The Story Behind The Lovers Of Valdaro, The Stone Age Couple Locked In An Eternal Embrace

Published June 8, 2023
Updated June 9, 2023

Discovered in a Neolithic tomb in Italy, the Lovers of Valdaro are a pair of skeletons that have been holding each other for 6,000 years.

Lovers Of Valdaro

Wikimedia CommonsThe Lovers of Valdaro were each around 20 years old when they died and show no signs of violent death.

In 2007, a team of archaeologists discovered a tomb near Mantua in the region of Lombardy, Italy. Inside, they found a pair of skeletons lying face to face, their bodies intertwined as if holding each other in a “lovers’ embrace.”

Photos of the skeleton couple quickly circulated throughout the media — and the fact that the Lovers of Valdaro, as they came to be known, were discovered just before Valentine’s Day made the story especially resonant.

For many, the positioning of the bodies called to mind the story of Romeo and Juliet, star-crossed lovers who met an untimely and tragic end. As archaeologists examined the Valdaro Lovers, they made a number of curious discoveries.

Firstly, the couple died around 6,000 years ago during the Neolithic period. Neolithic double burials were a rarity as is, but the couple’s positioning made the discovery all the more unique. Secondly, the young man and woman were each around 20 years of age when they died. There were no indications that their deaths were violent, and their bodies were likely put into position posthumously.

And although it’s impossible to know the true story of who the lovers once were, the image of their bodies locked in eternal embrace and the unique circumstances surrounding the burial has made the Lovers of Valdaro a source of intrigue and speculation for over a decade.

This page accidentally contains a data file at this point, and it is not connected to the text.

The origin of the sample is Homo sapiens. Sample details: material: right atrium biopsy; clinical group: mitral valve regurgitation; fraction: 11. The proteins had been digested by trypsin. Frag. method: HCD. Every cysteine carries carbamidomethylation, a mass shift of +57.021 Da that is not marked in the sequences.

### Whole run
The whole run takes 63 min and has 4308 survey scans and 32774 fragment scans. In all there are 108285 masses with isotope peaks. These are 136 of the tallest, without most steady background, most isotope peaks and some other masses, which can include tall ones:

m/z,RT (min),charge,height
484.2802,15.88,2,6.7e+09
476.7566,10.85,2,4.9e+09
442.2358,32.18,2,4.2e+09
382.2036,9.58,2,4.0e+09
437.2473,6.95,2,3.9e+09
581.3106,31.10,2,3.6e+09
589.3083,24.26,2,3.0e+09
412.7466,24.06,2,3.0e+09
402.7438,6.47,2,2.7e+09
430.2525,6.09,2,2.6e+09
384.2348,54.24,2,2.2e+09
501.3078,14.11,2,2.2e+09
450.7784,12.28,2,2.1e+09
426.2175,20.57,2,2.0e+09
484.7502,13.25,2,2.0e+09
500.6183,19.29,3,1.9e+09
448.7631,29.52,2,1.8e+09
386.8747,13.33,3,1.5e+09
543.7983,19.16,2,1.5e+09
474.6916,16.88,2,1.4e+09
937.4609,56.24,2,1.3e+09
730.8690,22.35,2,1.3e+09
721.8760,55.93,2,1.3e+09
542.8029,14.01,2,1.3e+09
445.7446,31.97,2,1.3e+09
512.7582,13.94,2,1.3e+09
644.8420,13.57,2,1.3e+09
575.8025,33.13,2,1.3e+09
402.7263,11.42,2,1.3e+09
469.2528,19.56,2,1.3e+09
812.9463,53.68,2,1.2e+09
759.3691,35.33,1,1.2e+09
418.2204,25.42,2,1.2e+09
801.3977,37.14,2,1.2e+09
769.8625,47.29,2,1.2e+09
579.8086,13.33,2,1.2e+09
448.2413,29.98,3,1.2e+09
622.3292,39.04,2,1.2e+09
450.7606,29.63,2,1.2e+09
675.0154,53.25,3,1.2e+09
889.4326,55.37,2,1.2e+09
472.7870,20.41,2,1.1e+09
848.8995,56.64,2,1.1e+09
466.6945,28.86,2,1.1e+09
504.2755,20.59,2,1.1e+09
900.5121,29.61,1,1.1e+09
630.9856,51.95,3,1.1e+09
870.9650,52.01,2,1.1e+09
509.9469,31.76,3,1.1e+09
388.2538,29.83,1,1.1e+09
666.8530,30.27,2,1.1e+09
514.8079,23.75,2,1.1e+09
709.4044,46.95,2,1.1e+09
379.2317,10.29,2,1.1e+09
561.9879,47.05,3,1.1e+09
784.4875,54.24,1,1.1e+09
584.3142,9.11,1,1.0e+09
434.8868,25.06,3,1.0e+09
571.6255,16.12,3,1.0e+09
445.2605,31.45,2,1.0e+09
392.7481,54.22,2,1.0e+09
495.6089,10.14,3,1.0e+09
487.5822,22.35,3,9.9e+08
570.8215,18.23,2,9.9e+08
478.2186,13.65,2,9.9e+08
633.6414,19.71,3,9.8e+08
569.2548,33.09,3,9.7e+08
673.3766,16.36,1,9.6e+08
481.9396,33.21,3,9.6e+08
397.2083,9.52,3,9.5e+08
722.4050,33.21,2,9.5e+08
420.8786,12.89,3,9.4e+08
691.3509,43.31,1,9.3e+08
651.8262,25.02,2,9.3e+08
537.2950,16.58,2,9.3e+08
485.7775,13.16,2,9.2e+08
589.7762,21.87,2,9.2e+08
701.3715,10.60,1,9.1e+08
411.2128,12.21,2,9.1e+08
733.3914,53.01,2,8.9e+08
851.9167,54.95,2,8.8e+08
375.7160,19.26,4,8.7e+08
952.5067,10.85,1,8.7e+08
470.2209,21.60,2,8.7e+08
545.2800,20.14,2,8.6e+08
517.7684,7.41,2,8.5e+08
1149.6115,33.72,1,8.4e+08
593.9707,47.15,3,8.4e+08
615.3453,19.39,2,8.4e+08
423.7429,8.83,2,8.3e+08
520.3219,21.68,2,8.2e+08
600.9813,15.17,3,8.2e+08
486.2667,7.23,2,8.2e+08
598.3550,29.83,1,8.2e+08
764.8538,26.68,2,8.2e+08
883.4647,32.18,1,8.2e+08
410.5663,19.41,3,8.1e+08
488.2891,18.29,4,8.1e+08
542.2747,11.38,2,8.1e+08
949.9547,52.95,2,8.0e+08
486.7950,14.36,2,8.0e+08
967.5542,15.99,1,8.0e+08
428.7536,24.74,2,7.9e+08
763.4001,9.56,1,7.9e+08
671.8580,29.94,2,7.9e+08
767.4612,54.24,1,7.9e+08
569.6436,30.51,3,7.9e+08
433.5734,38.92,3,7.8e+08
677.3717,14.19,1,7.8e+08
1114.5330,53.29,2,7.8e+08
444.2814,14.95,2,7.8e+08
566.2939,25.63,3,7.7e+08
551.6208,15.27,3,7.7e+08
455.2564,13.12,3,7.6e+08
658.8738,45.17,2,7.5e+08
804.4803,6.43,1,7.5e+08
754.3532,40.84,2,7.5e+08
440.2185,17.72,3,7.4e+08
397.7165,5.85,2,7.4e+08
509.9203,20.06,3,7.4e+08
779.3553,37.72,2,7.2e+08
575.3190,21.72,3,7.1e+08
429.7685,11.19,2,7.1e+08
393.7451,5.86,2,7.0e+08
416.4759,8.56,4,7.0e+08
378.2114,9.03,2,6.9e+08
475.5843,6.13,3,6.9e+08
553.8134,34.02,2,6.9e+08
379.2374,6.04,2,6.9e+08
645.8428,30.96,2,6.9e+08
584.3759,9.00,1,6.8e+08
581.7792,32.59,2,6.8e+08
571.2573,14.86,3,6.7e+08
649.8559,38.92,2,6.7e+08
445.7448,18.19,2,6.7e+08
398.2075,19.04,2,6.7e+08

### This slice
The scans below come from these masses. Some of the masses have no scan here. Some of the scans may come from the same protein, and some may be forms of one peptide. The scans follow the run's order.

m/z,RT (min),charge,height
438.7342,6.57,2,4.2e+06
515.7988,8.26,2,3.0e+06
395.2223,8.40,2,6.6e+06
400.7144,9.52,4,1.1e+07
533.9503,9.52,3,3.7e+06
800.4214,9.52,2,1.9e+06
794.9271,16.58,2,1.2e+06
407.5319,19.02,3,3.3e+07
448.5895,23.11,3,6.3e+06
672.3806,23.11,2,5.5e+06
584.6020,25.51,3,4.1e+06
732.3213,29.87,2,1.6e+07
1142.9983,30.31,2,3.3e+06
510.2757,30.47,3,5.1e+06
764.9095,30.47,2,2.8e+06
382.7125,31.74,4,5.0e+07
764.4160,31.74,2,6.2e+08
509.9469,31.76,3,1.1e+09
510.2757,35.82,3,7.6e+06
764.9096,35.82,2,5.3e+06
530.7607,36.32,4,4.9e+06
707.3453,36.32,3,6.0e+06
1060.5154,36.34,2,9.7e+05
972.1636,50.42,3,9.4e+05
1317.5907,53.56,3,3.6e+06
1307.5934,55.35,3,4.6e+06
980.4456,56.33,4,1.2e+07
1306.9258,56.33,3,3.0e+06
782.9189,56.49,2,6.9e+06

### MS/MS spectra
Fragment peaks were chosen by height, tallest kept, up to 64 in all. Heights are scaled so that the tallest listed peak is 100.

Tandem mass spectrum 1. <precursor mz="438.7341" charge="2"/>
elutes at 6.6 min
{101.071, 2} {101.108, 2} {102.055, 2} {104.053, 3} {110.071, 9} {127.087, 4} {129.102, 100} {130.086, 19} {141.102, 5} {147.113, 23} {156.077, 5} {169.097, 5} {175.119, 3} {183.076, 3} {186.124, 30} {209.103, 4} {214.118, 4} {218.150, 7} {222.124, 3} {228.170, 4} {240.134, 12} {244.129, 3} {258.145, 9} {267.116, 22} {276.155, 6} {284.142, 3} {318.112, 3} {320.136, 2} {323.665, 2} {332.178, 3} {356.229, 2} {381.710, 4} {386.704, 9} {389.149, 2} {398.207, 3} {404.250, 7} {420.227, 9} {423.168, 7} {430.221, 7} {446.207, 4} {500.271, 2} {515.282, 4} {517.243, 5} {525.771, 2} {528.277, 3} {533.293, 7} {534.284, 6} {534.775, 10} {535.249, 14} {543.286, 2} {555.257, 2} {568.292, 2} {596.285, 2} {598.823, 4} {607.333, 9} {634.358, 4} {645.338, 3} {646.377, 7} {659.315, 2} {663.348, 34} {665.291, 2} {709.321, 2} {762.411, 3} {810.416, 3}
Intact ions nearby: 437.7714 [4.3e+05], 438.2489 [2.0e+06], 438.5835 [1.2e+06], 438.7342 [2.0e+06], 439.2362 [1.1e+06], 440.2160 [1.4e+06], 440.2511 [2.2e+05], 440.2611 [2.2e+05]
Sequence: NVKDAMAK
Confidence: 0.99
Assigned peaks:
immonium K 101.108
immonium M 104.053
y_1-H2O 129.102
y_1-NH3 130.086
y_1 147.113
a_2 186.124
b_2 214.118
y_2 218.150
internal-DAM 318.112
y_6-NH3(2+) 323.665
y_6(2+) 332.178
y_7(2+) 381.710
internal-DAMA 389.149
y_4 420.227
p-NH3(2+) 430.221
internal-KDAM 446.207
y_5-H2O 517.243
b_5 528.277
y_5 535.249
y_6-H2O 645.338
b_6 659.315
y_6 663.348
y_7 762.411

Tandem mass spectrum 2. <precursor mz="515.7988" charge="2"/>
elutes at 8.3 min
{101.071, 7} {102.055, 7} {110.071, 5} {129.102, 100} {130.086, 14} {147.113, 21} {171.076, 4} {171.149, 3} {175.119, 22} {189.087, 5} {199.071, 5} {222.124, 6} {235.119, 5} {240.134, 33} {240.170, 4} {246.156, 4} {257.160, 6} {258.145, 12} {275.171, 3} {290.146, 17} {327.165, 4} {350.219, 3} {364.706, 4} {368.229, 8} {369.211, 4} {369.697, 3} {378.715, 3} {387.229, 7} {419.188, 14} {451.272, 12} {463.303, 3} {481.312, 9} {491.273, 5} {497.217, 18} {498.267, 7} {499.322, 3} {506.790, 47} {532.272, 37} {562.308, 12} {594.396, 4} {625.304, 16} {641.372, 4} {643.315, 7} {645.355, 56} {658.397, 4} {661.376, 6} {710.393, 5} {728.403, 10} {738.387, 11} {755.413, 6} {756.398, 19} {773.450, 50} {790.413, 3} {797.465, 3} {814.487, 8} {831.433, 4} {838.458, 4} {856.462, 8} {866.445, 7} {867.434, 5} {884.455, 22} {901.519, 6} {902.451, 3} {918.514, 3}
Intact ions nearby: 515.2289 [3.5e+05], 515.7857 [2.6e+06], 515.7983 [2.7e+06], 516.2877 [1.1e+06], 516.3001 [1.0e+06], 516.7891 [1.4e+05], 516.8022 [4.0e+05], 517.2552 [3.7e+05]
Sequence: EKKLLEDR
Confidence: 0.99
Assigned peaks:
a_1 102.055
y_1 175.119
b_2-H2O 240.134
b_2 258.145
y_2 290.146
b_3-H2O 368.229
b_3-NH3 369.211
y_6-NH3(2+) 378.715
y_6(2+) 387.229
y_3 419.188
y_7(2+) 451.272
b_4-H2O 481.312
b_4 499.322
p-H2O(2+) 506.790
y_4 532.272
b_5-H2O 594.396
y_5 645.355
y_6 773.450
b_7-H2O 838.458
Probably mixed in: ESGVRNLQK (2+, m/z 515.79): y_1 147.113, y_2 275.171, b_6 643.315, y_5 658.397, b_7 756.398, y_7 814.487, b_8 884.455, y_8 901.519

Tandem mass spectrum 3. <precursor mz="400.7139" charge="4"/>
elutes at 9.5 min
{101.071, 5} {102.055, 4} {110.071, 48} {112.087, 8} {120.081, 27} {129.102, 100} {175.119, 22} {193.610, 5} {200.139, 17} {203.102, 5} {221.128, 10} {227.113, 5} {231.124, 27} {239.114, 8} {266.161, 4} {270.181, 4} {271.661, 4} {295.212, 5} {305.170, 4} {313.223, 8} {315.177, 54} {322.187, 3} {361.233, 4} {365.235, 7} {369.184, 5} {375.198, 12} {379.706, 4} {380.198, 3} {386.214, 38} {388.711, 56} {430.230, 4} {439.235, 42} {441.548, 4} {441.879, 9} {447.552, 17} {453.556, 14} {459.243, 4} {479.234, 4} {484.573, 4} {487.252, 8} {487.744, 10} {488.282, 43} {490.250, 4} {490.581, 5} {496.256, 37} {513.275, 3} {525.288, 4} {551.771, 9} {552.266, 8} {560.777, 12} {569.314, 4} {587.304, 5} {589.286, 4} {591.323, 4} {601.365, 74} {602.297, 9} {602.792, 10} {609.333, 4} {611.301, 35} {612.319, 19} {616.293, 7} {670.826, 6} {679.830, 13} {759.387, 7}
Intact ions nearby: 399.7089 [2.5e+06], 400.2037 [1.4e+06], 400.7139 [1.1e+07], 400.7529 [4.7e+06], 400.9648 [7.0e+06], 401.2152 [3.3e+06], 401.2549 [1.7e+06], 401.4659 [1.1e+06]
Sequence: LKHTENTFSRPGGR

The Discovery Of The Valdaro Lovers

In early February 2007, a team of archaeologists led by Elena Menotti announced that their excavation in the village of Valdaro — near Mantua, Italy — had yielded a remarkable discovery: the skeletons of a man and woman lying face to face, arms and legs entwined.

This unique discovery quickly spread through the media and online as photographs of the skeleton couple were released.

Speaking to The Daily Mail at the time, Menotti expressed her excitement regarding the find, saying, “I have been involved in lots of digs all over Italy, but nothing has excited me as much as this. I’ve been doing this job for 25 years. I’ve done digs at Pompeii, all the famous sites. But I’ve never been so moved, because this is the discovery of something truly special.”

But who were the Valdaro Lovers?

The Theories Behind The Lovers Of Valdaro

For many, photographs of the Lovers of Valdaro told a tragic tale reminiscent of Shakespeare’s most famous work — and in fact, in Romeo and Juliet, Romeo is even sent to Mantua after slaying Tybalt Capulet in a duel. When he returns to Verona, he learns of Juliet’s “death,” setting in motion the events that leads to both lovers’ demise.

One early theory surrounding the Valdaro Lovers suggested that the man, the body on the left, had been killed, and that the woman had then been sacrificed so she might accompany his soul in the afterlife.